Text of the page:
News

October 27, 2016

Media Ownership Monitor: Government control over Turkish media almost complete

Penguins became the symbol of the government’s grip on the media in Turkey in 2013, when during the Gezi protests many news channels aired documentaries, one of them on CNN Türk about penguins. Since then the main media have become even more obedient to and openly supportive of President Erdogan and his ruling AK Party. But does he really control the majority of Turkish media outlets – and if yes, how could he manage? Answers to this question can be now found in the Media Ownership Monitor (MOM), a research and advocacy project carried out by Reporters Without Borders (RSF) and its local partner bianet over three months and presented in Istanbul today. The detailed results are now available to the public on the MOM website at http://turkey.mom-rsf.org in English and Turkish.


“Since the failed coup attempt, closures of news outlets and mass imprisonments of journalists have become the most visible side of the Turkish government’s long-running crackdown on media”, said Christian Mihr, executive director of RSF Germany. “But there is a much deeper dimension of economic leverage, which allows for almost complete control of mass media in this country. It is very difficult to find any family of a Turkish media tycoon in which President Erdogan has not attended a wedding or served as a marriage witness.”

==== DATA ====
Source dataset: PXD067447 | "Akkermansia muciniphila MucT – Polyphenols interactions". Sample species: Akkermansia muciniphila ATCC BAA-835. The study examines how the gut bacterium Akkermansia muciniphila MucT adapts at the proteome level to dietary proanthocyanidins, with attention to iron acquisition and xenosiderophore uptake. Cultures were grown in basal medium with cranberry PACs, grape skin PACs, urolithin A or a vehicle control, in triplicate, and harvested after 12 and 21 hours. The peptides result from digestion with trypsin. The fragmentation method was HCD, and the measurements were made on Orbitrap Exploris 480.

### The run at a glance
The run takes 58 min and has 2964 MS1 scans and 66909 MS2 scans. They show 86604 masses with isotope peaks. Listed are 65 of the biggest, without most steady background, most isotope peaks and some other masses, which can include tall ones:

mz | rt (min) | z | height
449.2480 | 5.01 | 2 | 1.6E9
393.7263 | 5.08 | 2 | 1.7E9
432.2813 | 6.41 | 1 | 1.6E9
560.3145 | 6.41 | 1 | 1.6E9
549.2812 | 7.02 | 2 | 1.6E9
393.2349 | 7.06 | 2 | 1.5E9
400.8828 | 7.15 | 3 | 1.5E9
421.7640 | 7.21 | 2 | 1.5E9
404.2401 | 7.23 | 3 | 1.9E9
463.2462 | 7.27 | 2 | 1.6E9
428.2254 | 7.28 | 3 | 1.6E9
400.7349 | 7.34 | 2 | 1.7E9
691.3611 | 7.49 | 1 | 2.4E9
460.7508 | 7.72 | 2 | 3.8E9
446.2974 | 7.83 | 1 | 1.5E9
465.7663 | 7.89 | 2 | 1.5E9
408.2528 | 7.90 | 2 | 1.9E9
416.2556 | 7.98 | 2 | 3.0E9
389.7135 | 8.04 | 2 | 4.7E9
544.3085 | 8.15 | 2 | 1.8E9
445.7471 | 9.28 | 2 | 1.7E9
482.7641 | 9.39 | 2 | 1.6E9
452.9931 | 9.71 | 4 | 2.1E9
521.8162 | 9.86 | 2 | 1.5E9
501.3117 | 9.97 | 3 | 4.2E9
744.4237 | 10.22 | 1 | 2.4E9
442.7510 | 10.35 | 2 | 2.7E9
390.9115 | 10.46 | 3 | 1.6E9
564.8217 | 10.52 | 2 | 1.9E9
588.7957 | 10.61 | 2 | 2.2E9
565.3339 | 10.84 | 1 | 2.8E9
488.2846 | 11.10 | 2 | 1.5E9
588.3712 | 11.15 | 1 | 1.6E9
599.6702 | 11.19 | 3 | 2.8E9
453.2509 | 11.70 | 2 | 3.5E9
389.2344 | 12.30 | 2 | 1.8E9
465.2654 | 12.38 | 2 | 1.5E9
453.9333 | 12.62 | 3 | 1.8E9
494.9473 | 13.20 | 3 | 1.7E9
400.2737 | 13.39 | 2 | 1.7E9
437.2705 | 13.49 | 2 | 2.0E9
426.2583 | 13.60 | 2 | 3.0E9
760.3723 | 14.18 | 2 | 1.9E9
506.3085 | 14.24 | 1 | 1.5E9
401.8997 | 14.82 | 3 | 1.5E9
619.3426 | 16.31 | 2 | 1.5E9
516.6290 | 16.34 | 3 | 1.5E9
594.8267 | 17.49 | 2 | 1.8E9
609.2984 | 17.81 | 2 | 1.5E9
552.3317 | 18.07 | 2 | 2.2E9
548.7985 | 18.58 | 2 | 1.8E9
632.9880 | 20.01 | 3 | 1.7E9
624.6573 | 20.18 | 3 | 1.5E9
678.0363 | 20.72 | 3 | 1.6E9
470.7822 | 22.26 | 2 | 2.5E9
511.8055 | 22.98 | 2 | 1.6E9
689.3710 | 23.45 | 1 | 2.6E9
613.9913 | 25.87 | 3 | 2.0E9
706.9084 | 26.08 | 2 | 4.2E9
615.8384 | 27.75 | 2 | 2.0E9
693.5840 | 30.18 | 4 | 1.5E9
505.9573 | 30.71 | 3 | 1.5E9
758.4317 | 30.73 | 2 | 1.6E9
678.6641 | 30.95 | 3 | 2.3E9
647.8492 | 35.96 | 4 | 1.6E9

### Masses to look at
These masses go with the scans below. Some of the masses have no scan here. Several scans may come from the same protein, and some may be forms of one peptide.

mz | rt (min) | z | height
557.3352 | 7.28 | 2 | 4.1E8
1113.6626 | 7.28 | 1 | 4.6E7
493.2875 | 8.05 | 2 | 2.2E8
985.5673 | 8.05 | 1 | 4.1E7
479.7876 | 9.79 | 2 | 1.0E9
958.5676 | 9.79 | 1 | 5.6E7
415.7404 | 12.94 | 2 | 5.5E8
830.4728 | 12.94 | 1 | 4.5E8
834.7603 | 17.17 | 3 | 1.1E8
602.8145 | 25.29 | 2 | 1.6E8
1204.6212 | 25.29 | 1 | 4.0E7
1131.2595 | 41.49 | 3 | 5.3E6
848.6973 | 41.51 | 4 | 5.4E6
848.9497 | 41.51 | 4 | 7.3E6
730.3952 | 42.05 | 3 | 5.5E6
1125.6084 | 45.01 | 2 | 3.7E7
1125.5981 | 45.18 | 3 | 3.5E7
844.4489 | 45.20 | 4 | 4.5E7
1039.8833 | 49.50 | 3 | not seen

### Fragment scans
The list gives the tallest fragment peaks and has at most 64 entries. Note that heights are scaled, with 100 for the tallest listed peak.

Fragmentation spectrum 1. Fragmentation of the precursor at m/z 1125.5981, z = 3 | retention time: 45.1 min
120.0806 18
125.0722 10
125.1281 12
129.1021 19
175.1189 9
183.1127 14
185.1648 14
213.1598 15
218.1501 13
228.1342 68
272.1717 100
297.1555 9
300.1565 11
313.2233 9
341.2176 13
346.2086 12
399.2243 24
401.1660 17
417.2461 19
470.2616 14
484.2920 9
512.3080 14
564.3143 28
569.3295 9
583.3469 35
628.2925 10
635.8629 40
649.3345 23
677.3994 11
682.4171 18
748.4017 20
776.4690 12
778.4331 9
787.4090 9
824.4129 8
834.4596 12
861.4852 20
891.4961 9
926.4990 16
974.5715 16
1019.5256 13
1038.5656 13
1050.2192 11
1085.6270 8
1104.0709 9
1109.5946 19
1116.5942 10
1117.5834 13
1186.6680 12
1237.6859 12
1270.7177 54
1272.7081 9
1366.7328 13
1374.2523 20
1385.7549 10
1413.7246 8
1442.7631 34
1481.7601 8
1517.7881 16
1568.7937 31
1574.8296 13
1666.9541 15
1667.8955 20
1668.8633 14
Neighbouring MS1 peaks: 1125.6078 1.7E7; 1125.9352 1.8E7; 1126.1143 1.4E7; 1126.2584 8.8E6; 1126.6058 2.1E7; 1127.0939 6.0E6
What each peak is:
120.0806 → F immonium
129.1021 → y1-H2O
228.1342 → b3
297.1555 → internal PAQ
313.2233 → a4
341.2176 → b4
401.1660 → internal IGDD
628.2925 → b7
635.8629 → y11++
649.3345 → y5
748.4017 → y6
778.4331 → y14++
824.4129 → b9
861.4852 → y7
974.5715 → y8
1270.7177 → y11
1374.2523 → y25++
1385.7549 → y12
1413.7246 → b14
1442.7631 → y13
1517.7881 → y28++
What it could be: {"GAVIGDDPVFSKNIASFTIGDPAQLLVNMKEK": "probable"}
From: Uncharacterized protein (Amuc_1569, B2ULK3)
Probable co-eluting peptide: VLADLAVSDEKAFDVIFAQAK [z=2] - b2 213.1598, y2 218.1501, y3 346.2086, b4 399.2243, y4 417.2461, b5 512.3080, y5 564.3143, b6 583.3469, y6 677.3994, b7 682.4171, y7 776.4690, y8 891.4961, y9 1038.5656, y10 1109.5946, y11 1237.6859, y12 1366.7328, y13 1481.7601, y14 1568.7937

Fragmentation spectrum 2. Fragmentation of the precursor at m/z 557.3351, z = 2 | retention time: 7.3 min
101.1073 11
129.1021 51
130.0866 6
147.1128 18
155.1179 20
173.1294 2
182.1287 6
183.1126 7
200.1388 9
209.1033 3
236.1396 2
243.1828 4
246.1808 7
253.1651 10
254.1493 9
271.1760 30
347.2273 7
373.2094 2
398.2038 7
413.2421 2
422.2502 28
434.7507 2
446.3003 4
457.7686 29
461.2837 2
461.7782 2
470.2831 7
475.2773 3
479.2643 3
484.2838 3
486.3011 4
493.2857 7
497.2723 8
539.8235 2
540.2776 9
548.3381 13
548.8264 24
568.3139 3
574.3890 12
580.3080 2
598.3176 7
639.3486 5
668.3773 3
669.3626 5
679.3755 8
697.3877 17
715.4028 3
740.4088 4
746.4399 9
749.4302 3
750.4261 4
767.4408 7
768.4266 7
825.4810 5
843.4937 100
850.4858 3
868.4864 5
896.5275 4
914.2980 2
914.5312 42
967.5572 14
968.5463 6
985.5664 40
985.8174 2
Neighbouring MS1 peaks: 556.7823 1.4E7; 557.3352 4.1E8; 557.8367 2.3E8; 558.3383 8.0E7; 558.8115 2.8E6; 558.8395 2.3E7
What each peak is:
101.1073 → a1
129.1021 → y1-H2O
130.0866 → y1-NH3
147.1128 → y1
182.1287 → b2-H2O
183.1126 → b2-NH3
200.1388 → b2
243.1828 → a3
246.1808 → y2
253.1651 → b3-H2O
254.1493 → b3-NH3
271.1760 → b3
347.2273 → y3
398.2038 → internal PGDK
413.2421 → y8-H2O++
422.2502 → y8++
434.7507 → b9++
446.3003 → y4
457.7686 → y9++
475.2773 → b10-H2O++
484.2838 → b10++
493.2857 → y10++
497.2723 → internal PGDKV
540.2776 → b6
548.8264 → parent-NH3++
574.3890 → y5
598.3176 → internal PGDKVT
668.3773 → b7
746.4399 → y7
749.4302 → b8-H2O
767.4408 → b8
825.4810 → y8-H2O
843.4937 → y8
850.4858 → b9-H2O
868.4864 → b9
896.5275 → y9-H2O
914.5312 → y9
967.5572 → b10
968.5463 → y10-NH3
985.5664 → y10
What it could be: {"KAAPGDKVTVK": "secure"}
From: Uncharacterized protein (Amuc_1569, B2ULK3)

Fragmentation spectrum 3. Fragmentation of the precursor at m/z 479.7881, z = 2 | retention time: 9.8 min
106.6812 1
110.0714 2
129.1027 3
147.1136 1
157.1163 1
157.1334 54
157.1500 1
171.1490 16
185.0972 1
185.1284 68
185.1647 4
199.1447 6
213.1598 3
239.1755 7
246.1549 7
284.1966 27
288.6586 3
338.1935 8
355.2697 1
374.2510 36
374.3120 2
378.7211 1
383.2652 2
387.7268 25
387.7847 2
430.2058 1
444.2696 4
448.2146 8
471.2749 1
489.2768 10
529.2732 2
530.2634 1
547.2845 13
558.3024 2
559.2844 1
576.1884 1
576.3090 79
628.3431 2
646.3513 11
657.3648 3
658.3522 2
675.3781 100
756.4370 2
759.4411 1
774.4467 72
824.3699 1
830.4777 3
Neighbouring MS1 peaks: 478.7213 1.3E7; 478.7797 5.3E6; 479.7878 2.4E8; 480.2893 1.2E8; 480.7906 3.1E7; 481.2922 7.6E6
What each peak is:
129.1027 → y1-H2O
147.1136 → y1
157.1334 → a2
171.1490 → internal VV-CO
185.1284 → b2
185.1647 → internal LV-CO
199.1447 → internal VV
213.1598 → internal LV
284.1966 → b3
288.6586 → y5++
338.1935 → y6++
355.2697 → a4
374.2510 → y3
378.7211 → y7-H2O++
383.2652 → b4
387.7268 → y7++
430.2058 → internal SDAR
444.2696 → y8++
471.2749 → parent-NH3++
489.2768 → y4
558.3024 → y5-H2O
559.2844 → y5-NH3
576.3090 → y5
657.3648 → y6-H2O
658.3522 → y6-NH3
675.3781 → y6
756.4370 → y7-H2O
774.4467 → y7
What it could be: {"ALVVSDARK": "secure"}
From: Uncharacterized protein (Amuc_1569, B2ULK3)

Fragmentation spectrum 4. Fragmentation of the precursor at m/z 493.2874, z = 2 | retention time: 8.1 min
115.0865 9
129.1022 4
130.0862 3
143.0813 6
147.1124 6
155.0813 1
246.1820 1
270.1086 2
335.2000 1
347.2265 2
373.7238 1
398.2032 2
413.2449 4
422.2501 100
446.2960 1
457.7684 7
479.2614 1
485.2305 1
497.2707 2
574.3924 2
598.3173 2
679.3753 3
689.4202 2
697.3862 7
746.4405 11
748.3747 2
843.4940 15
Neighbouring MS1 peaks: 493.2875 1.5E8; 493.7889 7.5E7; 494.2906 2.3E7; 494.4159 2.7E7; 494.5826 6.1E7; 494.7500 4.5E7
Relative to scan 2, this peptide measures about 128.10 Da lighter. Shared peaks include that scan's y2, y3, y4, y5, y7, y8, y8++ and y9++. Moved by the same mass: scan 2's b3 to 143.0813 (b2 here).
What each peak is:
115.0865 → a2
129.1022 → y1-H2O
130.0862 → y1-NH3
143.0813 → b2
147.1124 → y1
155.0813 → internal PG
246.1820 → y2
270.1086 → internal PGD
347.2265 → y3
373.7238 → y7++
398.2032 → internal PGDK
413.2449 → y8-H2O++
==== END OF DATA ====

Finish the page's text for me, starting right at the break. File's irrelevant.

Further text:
In the MOM online database, ownership structures of the most important media outlets in Turkey are displayed and traceable to individuals, whose political and economic interests are also displayed. According to the research, most of those media owners are depending on the government for public contracts in other industrial sectors where they are active, like energy, transport and construction and thus refrain from any criticism. In Turkish television, still the most relevant type of media, seven of the ten most important owners are politically affiliated with the ruling party.


Apart from personal profiles of Turkey’s most influential media owners, MOM also sheds light on some failures of the media market as such, hinting at additional, undue political influence. The distribution of public funds on advertising for example, being one existentially important source of income for smaller papers, remains hidden. MOM’s request on this topic was turned down by the Turkish Right to Information Assessment Council, citing “trade secrets” as a reason. The same happened with a request regarding Turkey’s state-owned broadcaster’s (TRT) finances.


“The way of economic and political streamlining we see in Turkey results inevitably in self-censorship by many journalists, who don’t want to lose their jobs. If you need to make a living in this profession these days, you cannot be critical,” said Evren Gönül, bianet’s coordinator. “So in most cases, the government does not even have to pull the leash any more. Economic pressure is much more efficient.”